The importance of additive manufacturing for optical components and systems is steadily increasing. Conventional 3D printing processes such as multi-jet modeling or stereo lithography were initially used to realize passive optical components. The advantage is that with the help of additive manufacturing optical components can be realized with a complex structure. The challenge is thereby the surface quality of the components produced. Due to the process-related layer structure, steps occur on curved surfaces. Another disadvantage of the layer structure is that it acts on the one hand like a diffraction grating and on the other hand, it contributes to the volume scattering of the light. These disadvantages are attempted to be compensated by adapted printing or post-processing methods. Irrespective of this, the 3D printing of passive optical components has a wide variety of application fields, especially in the field of illumination.
The next step in the additive manufacturing of optical components is now to achieve a higher functionalization of the components, thus turning form passive to active optics, meaning that besides shaping of light rays the component can emit light on its own. Specifically, this means that the printed materials are mixed with other materials to allow additional light emission.
In this talk, the potential of additive manufacturing of passive optical components is introduced by examples. The main part of the talk then focuses on the active 3D printed optical components. For this purpose, we present two different concepts. On the one hand, the integration of optically active quantum dots (for example, CdSe / ZnS nanoparticles) in 3D printing materials. These nanoparticles emit a defined wavelength when excited by UV light. It would be desirable now that not only quantum dots of a certain size / type are printed in an optical component, but also that locally a material mix of different quantum dots can be realized. Thus, a single optical component can emit spatially resolved different wavelengths. In order to do so, we rebuilt a standard stereolithography printer so that we can use different materials in x, y plane and z direction. In this way, we realized an optically active analysis chip for biological samples.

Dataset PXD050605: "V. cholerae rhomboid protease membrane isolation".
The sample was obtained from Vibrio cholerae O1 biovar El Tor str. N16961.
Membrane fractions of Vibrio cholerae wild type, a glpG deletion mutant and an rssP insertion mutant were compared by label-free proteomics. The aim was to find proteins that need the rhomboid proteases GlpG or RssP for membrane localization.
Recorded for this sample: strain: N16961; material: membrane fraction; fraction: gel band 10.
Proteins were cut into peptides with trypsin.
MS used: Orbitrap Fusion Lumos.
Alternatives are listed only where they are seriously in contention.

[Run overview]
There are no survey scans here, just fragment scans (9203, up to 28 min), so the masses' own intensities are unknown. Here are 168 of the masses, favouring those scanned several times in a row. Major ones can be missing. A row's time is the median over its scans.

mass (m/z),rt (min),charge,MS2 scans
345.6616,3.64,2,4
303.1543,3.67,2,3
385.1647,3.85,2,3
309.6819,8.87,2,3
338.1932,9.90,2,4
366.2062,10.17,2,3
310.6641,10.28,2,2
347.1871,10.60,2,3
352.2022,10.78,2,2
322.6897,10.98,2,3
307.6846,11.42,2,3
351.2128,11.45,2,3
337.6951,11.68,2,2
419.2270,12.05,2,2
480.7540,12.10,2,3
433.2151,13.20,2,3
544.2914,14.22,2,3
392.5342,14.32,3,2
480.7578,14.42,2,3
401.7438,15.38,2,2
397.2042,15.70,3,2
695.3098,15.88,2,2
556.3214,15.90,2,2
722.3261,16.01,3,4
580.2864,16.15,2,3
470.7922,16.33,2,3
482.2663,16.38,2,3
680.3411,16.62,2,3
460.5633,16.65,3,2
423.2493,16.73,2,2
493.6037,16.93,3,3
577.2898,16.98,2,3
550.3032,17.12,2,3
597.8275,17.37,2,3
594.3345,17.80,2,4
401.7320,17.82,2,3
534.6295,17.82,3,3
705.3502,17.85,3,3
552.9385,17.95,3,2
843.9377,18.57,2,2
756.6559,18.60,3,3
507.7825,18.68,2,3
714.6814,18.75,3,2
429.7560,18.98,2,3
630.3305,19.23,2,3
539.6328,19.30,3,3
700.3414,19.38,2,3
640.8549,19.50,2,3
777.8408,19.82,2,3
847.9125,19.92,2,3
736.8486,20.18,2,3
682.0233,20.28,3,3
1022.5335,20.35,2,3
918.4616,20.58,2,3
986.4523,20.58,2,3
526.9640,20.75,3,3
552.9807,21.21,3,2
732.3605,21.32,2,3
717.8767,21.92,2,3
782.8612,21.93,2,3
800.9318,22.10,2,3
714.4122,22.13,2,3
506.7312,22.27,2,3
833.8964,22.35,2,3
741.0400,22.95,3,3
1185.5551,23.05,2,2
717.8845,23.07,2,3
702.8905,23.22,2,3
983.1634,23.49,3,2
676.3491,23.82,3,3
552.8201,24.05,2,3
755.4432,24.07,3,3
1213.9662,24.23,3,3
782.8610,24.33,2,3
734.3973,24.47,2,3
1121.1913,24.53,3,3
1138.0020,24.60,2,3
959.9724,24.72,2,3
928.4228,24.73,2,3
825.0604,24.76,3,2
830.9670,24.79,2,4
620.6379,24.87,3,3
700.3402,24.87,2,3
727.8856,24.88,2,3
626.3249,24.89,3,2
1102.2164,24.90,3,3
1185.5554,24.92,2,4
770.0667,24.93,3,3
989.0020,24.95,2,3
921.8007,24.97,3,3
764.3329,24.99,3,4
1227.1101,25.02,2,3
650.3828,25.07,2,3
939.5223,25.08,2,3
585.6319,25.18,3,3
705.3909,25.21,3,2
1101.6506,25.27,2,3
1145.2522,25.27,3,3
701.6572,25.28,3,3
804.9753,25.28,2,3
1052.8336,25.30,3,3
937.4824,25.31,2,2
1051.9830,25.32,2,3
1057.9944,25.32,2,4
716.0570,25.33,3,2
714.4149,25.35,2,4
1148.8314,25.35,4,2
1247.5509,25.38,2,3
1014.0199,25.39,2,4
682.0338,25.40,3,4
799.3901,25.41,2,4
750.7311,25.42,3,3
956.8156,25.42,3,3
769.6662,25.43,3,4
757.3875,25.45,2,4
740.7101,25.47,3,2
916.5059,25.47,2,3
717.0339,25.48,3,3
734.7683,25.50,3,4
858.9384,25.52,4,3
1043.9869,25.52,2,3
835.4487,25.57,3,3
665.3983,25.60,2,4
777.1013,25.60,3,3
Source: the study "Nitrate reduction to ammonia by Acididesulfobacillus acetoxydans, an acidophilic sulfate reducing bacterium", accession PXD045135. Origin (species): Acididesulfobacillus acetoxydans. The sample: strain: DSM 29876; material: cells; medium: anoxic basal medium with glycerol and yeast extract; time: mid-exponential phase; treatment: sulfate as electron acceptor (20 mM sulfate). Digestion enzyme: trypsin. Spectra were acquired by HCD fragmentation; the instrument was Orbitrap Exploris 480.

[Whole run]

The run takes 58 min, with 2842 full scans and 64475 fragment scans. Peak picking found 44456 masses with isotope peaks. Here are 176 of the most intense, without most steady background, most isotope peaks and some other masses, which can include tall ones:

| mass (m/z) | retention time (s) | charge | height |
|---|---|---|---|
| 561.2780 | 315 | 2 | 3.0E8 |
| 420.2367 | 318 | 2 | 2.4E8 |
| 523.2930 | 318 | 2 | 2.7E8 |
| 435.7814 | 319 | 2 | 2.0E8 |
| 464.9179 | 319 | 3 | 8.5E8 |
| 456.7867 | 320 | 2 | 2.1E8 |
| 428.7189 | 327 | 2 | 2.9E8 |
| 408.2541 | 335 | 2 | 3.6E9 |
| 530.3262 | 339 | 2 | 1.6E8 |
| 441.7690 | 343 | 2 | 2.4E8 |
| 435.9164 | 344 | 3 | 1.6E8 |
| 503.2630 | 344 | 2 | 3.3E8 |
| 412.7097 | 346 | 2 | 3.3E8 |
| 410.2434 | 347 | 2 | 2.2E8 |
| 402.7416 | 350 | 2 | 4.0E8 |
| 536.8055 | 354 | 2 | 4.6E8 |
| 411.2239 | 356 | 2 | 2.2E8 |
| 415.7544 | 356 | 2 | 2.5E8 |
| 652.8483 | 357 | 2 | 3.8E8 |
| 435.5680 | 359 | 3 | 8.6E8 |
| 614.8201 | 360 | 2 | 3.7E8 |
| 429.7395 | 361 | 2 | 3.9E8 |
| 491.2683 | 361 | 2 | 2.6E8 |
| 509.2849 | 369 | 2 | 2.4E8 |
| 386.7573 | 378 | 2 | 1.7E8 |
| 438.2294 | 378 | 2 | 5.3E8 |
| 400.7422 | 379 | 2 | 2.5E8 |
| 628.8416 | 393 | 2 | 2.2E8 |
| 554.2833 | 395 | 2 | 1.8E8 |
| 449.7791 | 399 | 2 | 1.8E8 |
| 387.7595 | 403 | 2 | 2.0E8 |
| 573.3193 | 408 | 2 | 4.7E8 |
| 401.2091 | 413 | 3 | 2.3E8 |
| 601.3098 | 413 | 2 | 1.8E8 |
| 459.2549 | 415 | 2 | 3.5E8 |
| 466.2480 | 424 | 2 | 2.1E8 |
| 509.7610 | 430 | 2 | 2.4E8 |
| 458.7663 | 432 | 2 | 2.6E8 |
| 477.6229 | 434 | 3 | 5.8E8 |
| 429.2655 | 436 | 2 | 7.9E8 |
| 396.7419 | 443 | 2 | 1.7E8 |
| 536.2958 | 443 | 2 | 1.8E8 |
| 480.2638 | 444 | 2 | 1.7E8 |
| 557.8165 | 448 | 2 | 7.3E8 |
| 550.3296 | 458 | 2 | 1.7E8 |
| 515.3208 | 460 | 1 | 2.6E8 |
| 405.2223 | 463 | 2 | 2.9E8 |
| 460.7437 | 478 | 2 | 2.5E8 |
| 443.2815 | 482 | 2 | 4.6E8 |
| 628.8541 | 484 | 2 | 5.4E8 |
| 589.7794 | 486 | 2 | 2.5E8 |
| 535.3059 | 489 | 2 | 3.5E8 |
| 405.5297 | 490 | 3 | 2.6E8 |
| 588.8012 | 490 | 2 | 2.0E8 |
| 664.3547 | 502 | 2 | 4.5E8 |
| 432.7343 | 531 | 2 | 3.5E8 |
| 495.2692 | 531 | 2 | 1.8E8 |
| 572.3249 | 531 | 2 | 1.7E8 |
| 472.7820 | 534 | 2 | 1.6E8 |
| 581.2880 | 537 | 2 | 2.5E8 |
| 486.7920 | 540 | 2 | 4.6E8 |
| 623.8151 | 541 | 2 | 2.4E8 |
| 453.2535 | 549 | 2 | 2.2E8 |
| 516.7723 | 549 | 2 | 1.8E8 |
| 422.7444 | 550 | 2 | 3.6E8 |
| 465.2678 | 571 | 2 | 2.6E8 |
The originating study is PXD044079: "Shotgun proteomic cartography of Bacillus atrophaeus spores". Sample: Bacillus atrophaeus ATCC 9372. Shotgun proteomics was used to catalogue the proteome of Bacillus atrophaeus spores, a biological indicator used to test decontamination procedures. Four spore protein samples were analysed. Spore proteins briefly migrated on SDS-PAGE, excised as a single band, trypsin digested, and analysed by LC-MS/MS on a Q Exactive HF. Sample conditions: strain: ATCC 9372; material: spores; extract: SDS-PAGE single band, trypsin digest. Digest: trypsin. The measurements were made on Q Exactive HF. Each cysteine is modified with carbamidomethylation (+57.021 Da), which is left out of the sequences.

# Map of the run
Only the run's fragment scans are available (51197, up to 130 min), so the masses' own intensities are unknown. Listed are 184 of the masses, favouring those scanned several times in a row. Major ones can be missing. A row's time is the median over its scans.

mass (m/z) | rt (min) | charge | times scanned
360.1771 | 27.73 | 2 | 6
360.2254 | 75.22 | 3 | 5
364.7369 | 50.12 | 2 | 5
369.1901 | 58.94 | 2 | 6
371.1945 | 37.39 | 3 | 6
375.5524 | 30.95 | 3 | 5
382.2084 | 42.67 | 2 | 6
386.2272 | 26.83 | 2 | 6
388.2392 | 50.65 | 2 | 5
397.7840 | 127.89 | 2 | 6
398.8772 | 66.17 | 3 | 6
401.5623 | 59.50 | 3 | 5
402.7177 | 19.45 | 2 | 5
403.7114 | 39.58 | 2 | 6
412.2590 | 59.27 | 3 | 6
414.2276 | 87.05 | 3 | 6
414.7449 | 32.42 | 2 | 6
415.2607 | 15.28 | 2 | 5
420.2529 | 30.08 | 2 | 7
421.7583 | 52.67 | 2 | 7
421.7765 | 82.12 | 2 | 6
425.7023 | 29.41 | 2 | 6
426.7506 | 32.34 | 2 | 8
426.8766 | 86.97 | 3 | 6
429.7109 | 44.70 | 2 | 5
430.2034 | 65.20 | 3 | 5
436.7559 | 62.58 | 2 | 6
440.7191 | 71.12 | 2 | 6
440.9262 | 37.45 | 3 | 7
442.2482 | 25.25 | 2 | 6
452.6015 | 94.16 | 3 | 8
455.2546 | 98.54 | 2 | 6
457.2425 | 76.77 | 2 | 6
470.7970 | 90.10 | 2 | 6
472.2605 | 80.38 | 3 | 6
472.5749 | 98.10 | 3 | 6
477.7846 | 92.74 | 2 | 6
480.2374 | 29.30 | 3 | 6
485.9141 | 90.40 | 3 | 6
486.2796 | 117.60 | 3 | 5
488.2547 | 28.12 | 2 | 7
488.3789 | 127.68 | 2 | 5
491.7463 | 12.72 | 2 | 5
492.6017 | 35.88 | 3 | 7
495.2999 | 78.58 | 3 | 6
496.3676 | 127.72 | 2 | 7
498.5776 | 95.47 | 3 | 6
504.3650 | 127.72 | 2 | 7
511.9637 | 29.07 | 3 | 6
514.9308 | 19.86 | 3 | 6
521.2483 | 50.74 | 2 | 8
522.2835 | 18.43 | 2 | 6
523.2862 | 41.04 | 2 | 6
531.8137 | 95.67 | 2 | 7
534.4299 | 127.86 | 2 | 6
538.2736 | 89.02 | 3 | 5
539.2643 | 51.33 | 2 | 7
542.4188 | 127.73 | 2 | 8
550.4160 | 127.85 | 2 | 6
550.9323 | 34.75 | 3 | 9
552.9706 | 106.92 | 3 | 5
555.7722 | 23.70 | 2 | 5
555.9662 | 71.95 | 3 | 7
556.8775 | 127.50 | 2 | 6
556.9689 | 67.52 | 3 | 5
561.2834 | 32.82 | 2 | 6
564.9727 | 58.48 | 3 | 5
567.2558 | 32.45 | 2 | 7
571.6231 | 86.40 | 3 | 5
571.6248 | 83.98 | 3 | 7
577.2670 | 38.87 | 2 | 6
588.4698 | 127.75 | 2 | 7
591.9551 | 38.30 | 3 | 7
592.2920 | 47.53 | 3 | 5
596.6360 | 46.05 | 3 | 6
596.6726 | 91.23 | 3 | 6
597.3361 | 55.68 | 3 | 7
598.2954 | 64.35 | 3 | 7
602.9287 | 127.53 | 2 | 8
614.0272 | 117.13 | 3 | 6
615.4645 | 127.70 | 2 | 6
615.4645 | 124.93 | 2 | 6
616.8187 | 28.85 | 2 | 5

The second concept is 3D printing of a random laser. For this purpose, we mixed nanoparticles (Nd-YAG particles) and Rhodamin as an active material into the 3Dprinting polymer. We show different forms of optically active components printed with this material. In order to prove the effect of random lasing, we pumped the samples with pulsed laser light (10Hz Nd-YAG laser, 532nm) and measured the emitted laser radiation.
Finally, we give a brief presentation of the development of an additive manufacturing platform based on robots. The aim of the platform is to enable additive manufacturing with 6 degrees of freedom. In the development of the platform, we take the requirements for printing of optical components into account.